According to the practice guidelines of the American Burn Association on burn shock resuscitation, intravenous (IV) fluid therapy is the standard of care for the replacement of fluid and electrolyte losses in burn injury of ≥20% of the total body surface area. However, in mass burn casualties, IV fluid resuscitation may be delayed or unavailable. Oral rehydration therapy (ORT), which has been shown to be highly effective in the treatment of dehydration in epidemics of cholera, could be an alternate way to replace fluid losses in burns. A prospective case series of three patients was carried out as an initial step to establish whether oral Ceralyte®90 could replace fluid losses requiring IV fluid therapy in thermal injury. The requirement of the continuing IV fluid therapy was reduced by an average of 58% in the first 24 hours after the injury (range 37-78%). ORT may be a feasible alternative to IV fluid therapy in the resuscitation of burns. It could also potentially save many lives in mass casualty situations or in resource-poor settings where IV fluid therapy is not immediately available. Further studies are needed to assess the efficacy of this treatment and to determine whether the present formulations of ORT for cholera need modification.
Oral rehydration therapy (ORT) was formulated for treating cholera in the 1960s (1,2). It was proven as a robust treatment in a mass casualty setting of cholera in refugees fleeing a war in East Pakistan (now Bangladesh) in 1971. In this setting with limited or no intravenous (IV) fluid therapy available, ORT alone decreased deaths from about 40% to 3% and was administered by friends and families of the cholera victims without any prior training (3). Later experiences in mass outbreaks of cholera in Peru and Rwanda confirmed its efficacy (4). Burn injuries often occur as mass casualty events. The initial loss of life is due to rapid loss of fluids and electrolytes into the areas affected by the burn. The current standard of care for burns over 20% of the total body surface area (TBSA) and 10% of the TBSA in children is prompt replacement of IV fluid using standardized formulae (5). In this case series, we reduced the volume of IV fluid replacement needed in three burned patients by starting treatment in the first 24 hours. We have reviewed the relevant literature and suggest that this may be an effective way to reduce the requirements of IV fluid therapy in burns. ORT has the potential of saving many lives in the event of mass thermal casualties or in resource-poor settings where transport, intensive care, and definitive surgical care may be delayed.
A prospective study of three patients with burn wounds (20-40% of TBSA) was performed. Fluid requirements were calculated according to the Parkland Formula [(Parkland Formula=4 cc/kg/% of TBSA, administered over 24 hours since the time of injury (50% given during the first eight hours and 50% given during the next 16 hours)] (5-7). For the first two hours, fluids were started at the Parkland goal with lactated Ringer's solution, minus 250 cc/hour. At the same time, Ceralyte®90 was started at 250 cc/hour via a Dobhoff tube. Fluids were then titrated at an interval of one hour as necessary by decreasing the IV fluids and increasing Ceralyte®90 (Table 1) to titrate the urine output to a target range of 0.5-1.0 cc/kg/hour. For urine outputs of <0.5 cc/kg/hour, ORT was increased by 100 cc/hour, and for urine outputs of >1 cc/kg/hour, IV fluids were decreased by 100 cc/hour. Gastric residuals were checked every two hours, and if greater than 300 cc, oral fluids were stopped.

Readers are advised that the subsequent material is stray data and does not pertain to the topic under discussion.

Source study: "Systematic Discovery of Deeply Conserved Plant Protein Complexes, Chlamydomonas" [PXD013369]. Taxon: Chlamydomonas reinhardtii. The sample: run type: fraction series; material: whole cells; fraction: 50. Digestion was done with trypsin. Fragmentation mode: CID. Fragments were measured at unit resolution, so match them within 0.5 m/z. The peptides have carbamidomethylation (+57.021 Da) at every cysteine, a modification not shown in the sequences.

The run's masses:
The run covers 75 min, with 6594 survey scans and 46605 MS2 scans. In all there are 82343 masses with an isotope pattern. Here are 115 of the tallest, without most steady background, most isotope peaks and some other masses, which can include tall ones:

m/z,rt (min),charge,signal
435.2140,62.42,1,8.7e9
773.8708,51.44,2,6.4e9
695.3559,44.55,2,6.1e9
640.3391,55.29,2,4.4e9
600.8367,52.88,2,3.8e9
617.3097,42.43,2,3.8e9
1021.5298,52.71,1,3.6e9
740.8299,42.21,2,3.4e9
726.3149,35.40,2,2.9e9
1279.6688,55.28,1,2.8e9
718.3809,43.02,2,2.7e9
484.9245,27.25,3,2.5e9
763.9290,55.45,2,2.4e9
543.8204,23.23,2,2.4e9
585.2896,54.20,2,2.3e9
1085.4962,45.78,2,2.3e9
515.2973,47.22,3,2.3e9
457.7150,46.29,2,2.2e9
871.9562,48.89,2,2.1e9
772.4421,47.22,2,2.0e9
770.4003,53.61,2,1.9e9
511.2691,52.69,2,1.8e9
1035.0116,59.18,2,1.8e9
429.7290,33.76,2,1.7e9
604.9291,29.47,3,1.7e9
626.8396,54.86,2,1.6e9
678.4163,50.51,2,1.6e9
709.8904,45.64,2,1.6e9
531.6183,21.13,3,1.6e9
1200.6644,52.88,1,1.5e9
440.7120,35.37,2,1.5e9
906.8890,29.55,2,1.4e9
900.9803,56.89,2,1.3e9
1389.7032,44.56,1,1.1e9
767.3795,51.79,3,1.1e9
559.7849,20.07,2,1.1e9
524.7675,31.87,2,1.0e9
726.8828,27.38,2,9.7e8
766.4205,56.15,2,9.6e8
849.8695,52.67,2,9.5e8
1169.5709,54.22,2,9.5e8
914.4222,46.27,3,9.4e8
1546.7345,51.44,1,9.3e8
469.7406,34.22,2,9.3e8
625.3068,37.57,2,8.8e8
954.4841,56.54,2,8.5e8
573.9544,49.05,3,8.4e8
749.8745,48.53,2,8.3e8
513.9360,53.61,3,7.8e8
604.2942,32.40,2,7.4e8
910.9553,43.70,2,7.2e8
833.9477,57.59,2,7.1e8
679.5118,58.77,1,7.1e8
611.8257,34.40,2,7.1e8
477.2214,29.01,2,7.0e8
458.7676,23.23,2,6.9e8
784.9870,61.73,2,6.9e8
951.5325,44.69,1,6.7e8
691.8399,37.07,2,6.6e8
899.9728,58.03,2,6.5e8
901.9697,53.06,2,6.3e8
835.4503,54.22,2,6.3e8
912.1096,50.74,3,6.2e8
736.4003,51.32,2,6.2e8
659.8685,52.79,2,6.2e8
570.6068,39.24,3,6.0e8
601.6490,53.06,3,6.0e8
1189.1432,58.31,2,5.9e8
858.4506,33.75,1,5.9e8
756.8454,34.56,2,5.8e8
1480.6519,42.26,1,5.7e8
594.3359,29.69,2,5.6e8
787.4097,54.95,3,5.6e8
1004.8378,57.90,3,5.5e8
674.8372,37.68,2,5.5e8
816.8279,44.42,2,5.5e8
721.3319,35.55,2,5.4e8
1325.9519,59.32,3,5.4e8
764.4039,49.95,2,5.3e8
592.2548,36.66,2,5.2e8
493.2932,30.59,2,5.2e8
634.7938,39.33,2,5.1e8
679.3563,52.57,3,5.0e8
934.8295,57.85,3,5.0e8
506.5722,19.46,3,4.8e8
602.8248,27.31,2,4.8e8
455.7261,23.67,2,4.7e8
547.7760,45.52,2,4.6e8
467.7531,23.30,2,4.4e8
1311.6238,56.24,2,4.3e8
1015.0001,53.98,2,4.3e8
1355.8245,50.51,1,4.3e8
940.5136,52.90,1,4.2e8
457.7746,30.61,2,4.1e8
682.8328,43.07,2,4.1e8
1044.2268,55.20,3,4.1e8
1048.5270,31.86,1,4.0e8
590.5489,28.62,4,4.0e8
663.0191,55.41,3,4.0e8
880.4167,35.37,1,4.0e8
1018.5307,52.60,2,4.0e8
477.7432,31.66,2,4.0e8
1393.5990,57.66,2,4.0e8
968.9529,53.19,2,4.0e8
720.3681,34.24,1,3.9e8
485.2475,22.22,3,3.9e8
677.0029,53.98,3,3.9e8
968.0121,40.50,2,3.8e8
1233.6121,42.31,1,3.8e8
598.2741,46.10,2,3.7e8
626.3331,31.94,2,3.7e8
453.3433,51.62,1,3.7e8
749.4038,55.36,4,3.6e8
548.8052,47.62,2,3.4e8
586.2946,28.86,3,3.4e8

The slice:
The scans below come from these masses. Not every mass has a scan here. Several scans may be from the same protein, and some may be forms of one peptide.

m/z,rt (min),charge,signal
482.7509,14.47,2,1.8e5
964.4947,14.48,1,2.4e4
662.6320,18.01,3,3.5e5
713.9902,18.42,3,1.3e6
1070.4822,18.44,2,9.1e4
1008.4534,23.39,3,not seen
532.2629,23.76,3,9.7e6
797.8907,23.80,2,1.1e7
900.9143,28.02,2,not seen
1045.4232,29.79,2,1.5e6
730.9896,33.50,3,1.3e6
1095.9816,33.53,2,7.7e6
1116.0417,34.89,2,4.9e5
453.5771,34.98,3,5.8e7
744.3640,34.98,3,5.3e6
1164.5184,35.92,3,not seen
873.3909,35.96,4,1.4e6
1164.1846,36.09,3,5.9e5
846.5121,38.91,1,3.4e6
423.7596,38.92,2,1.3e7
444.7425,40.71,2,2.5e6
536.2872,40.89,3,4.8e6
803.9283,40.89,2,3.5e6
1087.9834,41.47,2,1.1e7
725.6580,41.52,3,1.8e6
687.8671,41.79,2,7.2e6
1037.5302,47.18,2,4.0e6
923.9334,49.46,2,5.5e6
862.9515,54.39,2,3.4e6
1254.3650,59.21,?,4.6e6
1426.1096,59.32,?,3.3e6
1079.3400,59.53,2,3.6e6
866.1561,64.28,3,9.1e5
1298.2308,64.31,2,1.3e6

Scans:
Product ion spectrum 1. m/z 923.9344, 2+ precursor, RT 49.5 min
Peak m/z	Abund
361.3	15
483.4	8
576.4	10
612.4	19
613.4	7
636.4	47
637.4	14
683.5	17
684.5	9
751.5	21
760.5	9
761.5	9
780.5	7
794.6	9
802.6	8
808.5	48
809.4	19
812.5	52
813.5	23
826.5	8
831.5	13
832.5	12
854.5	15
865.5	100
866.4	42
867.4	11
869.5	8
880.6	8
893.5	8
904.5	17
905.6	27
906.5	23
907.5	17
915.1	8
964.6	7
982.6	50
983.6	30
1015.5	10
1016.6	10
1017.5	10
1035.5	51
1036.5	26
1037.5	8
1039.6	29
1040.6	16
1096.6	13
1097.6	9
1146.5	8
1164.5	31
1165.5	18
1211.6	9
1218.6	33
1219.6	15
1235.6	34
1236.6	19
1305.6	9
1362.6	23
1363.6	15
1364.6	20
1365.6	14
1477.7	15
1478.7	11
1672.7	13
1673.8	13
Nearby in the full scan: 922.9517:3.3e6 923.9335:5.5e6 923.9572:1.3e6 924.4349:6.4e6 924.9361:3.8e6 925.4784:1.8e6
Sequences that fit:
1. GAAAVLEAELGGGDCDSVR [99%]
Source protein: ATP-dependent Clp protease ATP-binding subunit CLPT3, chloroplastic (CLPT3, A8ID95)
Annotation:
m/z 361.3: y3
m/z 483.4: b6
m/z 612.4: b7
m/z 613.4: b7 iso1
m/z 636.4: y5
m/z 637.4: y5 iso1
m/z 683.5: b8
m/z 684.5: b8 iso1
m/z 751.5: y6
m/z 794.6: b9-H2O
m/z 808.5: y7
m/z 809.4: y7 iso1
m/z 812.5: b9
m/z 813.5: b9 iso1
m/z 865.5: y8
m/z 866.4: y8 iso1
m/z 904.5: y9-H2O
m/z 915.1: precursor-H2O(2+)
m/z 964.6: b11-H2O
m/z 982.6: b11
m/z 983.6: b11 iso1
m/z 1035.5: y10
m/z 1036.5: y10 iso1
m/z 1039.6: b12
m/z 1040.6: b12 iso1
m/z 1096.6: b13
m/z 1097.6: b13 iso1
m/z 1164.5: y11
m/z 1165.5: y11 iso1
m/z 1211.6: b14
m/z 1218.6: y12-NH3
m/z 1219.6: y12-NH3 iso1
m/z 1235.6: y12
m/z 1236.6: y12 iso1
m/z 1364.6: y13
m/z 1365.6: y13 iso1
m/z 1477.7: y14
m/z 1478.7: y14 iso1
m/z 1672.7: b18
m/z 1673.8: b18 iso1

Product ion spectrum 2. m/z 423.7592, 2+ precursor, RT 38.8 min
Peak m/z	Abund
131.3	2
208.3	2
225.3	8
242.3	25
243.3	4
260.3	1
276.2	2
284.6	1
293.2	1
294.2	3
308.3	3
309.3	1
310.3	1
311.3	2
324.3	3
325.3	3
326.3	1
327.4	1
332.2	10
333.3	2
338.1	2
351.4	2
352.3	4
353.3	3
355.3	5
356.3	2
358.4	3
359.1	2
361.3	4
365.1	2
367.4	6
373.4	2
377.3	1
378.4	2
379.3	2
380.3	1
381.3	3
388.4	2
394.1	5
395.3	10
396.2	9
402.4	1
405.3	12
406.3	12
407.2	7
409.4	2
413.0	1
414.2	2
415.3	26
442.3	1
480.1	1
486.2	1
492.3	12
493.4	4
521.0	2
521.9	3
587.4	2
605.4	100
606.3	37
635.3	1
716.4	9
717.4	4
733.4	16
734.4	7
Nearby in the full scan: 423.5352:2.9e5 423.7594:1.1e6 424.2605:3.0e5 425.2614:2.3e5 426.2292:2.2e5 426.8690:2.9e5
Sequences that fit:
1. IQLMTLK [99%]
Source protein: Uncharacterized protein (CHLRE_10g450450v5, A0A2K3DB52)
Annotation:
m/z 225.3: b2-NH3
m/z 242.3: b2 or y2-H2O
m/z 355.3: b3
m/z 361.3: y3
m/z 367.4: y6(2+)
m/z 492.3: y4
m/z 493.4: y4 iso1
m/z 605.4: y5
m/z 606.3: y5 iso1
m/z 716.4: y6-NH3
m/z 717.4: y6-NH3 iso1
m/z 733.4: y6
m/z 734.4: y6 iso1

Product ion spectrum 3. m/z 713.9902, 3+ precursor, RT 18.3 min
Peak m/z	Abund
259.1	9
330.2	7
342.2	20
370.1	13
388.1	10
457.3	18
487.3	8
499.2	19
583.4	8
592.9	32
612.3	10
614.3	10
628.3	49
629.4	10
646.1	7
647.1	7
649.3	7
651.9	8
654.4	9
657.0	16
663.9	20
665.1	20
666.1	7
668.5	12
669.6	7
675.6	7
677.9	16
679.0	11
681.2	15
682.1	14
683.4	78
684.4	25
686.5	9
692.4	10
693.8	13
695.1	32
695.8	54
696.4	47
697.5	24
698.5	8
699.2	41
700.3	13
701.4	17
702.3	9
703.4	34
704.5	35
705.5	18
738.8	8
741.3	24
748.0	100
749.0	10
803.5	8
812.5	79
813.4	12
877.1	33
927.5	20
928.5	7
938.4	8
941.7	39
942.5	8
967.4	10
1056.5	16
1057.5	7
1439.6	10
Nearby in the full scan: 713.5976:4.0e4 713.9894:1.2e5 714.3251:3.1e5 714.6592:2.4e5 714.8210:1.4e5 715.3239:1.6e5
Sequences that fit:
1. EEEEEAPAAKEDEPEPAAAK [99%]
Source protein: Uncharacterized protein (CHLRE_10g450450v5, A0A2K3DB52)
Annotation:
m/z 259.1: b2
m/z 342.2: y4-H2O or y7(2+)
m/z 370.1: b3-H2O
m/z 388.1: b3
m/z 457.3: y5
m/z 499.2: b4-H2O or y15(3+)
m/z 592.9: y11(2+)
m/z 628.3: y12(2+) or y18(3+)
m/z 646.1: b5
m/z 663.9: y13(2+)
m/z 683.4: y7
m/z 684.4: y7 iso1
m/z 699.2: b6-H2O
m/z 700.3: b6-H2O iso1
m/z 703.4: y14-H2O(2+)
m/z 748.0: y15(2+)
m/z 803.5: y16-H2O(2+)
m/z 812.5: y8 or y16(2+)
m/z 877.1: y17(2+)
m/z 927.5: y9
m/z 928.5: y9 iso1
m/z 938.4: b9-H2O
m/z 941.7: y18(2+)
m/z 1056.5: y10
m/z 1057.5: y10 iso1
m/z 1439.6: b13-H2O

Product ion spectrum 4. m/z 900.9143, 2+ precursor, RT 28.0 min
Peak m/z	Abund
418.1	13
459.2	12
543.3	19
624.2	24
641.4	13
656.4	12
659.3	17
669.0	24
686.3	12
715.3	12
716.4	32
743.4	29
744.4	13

All the patients tolerated the administration of ORT with gastric residuals of less than 300 cc which were monitored every two hours. The characteristics of the patients are defined in Table 2. We were able to replace a maximum of 77.5% of the IV fluid requirement, with a mean of 65.2% and range of 57.4-77.5% (Table 3). The patients maintained urine output within the target range throughout the course of the study, without electrolyte abnormalities, indicating adequacy of tissue perfusion with the ORT supplementation.
We reviewed the literature on oral fluid replacement in burns but found only one report on the use of ORT in burns in humans, which treated burns (10-20%) in children. Resuscitation of IV fluid is the current standard of care for the treatment of patients with burns of ≥20% of the TBSA. Without intervention, the loss of fluids and electrolytes into burned tissues rapidly leads to hypotension and shock. In major burns, early resuscitation fluid is required to maintain circulation and adequate tissue perfusion. Volume losses occur most rapidly in the first 6-8 hours but continue for 18-36 hours or longer (8). Standardized formulae have been developed to guide the amount of IV fluids required for adequate resuscitation (9,10). However, mass thermal casualty events may disrupt logistics and limit access to resuscitation strictly by the IV route which requires skilled medical technical personnel and equipment.